So you’re new to spices. How are we friends?
Okay, let’s start again. This is a judgment-free zone.
I was inspired to write this post while experiencing a rage stroke upon reading an excerpt of Real Simple’s guide for young people on how to live their lives that proposed that you really only need 12 spices. I’m Indian, so when I read that I basically died. Also, two of the 12 were salt and one of them was curry powder – a made up spice that white people sprinkle on chicken salad to make it taste “just a teensy bit exotic.” (BTW, curried chicken salad is delicious and if you’ve never had it, you should.)
I don’t disapprove of the book – I haven’t read the book – though I’ve heard that it advises young people to stay away from Crisis Pregnancy Centers, a recommendation I applaud; that took guts on their part – it also makes me feel like they’re trying to give real advice to young women, rather than nonsense talk. And I also like it that they are creating something for millennials that is not meant to shame them for being too [fill in the blank with something horrible and useless].
I also don’t disagree with the premise of identifying 12 critical seasonings because (1) people have to start somewhere and (2) spices are expensive.
I do have general gripes with their article and some of their inclusions (which, by the way, are black pepper, cayenne, cumin, cinnamon, chili powder, curry powder, ground ginger, kosher salt, whole nutmeg, oregano, crushed red pepper and sea salt). Here they are arranged in list form.
1) There is a difference between classic and outmoded.
All of these choices seem to revolve around the way white Americans ate in the 1980s: Want something to taste a little Mexican? Add cumin! Want it taste a little Indian? Throw in a dash of curry powder! Craving Chinese? Asians love ginger! But if you know anything about Millennials, you know that we are the most diverse generation and a preponderance of us come from families with non-European food traditions. So while there are a few spices here that no kitchen should be without (salt, pepper, cumin, red pepper flakes), hard and fast rules don’t make a lot of sense. Would you tell a person of Chinese descent that oregano is more important for them than white pepper? No. What’s in your spice cabinet should revolve around two things: What you currently cook and eat, and what you aspire to cook and eat. Which leads me to my next complaint.
2) There should be more, and better, blends.
Spices add piquancy, flavor, depth and complexity to dishes. Which is why you use multiple spices in just one dish. One of my favorite dishes for example, cumin lamb, is not just lamb with cumin. Because that would be gross. It’s lamb with cumin, sichuan peppercorns, chili, white pepper, etc. If you only have time, space, interest, or money for 12 items on your spice rack, you are doing your food a severe disservice by not investing in good blends. Their list only includes two – one of which is curry powder, an abomination, and the other is chili powder which, while great, doesn’t do any heavy lifting on its own.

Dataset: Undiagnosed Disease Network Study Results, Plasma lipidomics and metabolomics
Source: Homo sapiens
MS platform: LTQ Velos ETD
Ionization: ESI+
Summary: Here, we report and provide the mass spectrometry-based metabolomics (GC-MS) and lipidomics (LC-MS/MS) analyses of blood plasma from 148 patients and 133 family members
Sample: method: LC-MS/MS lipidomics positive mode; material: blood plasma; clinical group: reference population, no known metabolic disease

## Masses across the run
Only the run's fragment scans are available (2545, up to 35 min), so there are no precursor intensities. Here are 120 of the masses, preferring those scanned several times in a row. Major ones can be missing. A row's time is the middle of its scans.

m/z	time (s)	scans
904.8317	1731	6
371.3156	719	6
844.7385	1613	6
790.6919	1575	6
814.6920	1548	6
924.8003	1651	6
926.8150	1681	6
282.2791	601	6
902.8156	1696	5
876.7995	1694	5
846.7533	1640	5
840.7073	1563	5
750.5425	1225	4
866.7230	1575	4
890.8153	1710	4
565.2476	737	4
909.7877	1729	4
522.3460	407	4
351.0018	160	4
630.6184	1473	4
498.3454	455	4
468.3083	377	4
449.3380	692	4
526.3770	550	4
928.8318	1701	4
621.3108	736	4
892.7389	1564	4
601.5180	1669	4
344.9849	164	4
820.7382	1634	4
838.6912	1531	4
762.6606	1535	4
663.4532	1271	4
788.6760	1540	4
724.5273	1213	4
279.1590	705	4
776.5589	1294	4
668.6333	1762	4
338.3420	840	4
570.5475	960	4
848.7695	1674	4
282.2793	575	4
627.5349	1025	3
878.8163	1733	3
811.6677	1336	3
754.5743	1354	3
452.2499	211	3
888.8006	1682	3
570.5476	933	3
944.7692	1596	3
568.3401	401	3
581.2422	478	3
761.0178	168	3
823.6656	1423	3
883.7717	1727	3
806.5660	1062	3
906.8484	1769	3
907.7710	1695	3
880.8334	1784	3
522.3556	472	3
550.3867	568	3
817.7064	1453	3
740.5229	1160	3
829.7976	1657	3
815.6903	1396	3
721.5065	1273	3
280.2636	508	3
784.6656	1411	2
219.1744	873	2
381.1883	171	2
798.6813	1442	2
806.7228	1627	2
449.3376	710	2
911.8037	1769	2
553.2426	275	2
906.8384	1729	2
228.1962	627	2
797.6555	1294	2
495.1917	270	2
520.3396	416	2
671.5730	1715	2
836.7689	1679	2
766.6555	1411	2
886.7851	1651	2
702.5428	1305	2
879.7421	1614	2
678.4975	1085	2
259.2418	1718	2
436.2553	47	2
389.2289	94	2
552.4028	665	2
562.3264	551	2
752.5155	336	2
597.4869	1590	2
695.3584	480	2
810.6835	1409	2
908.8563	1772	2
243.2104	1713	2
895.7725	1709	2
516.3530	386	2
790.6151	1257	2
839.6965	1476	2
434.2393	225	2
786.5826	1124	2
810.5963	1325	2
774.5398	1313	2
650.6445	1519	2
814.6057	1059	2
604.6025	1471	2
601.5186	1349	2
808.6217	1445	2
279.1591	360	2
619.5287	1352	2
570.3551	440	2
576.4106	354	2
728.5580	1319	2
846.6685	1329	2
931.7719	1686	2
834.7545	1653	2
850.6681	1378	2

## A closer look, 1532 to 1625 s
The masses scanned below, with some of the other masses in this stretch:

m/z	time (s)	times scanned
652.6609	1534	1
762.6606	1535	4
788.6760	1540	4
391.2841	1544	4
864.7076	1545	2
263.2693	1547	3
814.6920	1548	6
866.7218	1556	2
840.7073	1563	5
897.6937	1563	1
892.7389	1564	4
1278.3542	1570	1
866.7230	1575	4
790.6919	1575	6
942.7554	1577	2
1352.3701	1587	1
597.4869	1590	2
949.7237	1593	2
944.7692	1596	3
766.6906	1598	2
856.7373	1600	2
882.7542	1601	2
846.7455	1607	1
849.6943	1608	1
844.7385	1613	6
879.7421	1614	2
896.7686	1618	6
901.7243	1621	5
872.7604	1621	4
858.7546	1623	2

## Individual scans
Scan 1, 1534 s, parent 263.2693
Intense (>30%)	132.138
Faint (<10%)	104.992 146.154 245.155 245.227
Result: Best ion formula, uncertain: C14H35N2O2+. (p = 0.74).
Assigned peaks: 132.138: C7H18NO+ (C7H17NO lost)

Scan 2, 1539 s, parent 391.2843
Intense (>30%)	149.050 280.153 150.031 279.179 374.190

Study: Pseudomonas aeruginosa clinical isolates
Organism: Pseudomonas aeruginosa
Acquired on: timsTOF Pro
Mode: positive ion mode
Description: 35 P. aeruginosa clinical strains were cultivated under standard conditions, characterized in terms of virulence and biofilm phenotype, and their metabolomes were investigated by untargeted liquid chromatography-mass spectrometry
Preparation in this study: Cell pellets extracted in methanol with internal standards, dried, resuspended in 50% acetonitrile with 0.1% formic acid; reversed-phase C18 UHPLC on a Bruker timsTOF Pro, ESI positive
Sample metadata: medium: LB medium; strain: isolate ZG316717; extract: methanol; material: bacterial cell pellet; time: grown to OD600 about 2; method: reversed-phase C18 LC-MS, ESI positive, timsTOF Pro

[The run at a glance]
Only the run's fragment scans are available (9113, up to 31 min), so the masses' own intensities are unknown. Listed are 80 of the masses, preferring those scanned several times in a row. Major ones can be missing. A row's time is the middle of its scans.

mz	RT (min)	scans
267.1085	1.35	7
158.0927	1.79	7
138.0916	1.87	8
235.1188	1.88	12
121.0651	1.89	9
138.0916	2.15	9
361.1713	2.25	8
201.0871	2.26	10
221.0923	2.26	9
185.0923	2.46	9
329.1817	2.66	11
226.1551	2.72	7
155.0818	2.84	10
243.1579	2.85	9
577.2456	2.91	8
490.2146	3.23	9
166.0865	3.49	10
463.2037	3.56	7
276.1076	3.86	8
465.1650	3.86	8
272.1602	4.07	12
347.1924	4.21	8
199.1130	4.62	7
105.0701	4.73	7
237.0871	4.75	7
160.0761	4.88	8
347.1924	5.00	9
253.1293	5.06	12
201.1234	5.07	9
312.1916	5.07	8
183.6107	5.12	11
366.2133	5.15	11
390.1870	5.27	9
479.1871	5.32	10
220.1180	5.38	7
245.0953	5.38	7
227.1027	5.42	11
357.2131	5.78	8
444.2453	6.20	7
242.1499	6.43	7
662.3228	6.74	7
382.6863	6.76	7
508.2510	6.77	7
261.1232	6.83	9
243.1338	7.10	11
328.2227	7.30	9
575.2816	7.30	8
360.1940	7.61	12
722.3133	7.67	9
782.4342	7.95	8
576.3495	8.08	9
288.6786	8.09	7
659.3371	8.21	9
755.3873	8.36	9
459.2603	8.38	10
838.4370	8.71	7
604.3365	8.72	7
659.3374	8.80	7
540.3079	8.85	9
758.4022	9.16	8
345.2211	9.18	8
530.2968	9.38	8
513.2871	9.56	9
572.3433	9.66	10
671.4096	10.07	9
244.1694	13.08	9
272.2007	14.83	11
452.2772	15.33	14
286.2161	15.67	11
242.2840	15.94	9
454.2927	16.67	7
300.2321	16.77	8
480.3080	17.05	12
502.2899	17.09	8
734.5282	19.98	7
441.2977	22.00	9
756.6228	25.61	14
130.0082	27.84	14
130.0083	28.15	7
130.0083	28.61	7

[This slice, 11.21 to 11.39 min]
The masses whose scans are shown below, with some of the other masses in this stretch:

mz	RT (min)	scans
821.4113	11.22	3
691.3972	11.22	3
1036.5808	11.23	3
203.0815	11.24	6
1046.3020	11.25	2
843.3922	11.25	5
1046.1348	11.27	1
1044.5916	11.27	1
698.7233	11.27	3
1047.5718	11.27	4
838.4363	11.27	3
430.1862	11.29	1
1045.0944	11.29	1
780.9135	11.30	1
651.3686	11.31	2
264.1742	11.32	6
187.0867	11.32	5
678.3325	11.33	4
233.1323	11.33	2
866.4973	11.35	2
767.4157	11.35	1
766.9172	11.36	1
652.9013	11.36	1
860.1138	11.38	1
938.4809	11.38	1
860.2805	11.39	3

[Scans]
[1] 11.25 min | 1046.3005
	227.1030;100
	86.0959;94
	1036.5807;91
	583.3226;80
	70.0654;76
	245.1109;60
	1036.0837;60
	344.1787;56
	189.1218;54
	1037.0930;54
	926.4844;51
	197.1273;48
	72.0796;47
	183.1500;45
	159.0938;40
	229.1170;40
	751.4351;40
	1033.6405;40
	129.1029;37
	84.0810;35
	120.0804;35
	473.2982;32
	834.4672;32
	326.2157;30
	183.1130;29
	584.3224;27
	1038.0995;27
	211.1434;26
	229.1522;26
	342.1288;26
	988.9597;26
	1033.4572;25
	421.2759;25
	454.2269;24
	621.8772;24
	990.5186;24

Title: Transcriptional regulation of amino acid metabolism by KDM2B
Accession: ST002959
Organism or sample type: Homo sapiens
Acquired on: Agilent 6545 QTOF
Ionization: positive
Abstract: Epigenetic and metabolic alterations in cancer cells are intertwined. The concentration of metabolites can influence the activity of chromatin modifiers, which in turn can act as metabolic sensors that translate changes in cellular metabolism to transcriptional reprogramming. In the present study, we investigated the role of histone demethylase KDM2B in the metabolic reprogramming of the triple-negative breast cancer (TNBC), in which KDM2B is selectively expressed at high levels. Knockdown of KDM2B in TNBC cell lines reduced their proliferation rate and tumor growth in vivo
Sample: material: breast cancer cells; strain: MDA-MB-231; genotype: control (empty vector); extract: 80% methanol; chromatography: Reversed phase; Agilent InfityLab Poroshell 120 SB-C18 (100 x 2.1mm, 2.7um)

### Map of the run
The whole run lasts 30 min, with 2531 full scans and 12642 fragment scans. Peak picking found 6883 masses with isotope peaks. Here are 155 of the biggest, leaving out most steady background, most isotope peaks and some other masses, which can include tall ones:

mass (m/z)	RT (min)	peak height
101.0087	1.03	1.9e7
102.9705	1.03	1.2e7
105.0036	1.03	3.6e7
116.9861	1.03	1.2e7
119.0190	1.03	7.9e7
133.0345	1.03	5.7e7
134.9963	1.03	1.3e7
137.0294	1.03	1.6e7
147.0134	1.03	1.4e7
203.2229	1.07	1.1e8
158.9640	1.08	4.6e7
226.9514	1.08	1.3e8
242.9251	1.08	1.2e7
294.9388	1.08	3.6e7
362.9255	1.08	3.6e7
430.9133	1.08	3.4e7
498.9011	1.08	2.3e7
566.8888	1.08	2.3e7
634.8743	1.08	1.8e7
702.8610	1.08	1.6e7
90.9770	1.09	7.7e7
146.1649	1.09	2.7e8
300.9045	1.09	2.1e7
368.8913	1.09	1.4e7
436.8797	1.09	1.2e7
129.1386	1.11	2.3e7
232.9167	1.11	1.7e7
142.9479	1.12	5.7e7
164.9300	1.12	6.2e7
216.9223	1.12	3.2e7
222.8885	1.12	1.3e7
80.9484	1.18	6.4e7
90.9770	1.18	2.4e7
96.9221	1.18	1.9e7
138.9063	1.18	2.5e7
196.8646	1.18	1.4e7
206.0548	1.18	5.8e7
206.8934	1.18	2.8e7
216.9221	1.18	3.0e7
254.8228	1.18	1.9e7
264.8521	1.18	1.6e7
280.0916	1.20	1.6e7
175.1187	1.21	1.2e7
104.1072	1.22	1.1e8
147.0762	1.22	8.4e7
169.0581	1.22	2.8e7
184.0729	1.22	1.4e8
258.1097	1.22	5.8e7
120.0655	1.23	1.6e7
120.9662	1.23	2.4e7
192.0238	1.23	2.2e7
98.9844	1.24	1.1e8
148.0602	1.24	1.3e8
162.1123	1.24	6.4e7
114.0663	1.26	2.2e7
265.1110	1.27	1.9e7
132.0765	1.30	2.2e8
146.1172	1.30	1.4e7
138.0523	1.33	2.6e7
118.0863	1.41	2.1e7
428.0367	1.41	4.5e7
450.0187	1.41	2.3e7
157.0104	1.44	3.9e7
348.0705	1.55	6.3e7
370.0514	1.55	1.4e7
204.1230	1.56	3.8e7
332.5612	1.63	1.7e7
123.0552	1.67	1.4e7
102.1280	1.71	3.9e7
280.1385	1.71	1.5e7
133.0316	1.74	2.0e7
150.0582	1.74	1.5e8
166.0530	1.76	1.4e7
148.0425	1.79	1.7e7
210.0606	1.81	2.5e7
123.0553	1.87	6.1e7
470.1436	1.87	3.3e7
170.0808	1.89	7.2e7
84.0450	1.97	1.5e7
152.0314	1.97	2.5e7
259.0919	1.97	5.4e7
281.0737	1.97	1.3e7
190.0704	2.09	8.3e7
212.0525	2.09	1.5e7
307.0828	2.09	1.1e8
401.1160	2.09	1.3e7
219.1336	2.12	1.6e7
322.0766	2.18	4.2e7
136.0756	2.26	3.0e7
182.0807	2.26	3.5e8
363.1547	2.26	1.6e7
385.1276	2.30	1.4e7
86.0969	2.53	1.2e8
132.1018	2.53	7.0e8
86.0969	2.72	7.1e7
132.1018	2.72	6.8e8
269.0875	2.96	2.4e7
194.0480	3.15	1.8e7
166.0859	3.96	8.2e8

3) The emphasis should be on building, not having.
Building a spice collection – like any collection – takes time. You you just go to the store one day and blow $200 on spices and then call it a day. I built mine by walking down the spice aisle every other time I was at the store and buying something I had never heard of. And now I have a brilliant, badass, spice collection. It might be feeding my hoarder-ish tendencies to have 7 different types of salt, but whatevs. I always have the right salt.
4) They should teach people how to save money on spices.
Spices are expensive, especially if you’re young and not earning much money. You don’t have to pay $5 for a bottle of dried herbs even if that’s how much it costs at the grocery store. In fact, you can get that shit for half the price. Then you can buy 24 spices!
Spices in bags (at the Indian store or sometimes in the aisle with all the Mexican food) are like 1/3 the price of spices in bottles. Even going to a high end store like Penzey’s allows you to save if you skip the bottles and go for the bags.
Also, specialty spice stores and some hippy stores (co-ops, health food stores, etc.) have spice bulk bins, which allow you to buy small amounts of spices you might not use a lot of. Like I just bought a little baggie of anatto for a recipe I’ll probably only make once in my life because it is needlessly complicated and probably won’t pay off.
Finally, go in on it with friends. Buy in bulk and then divvy up amongst other friends who like to cook with. That way you can take advantage of bulk prices without getting stuck with like 4 cups of cumin powder.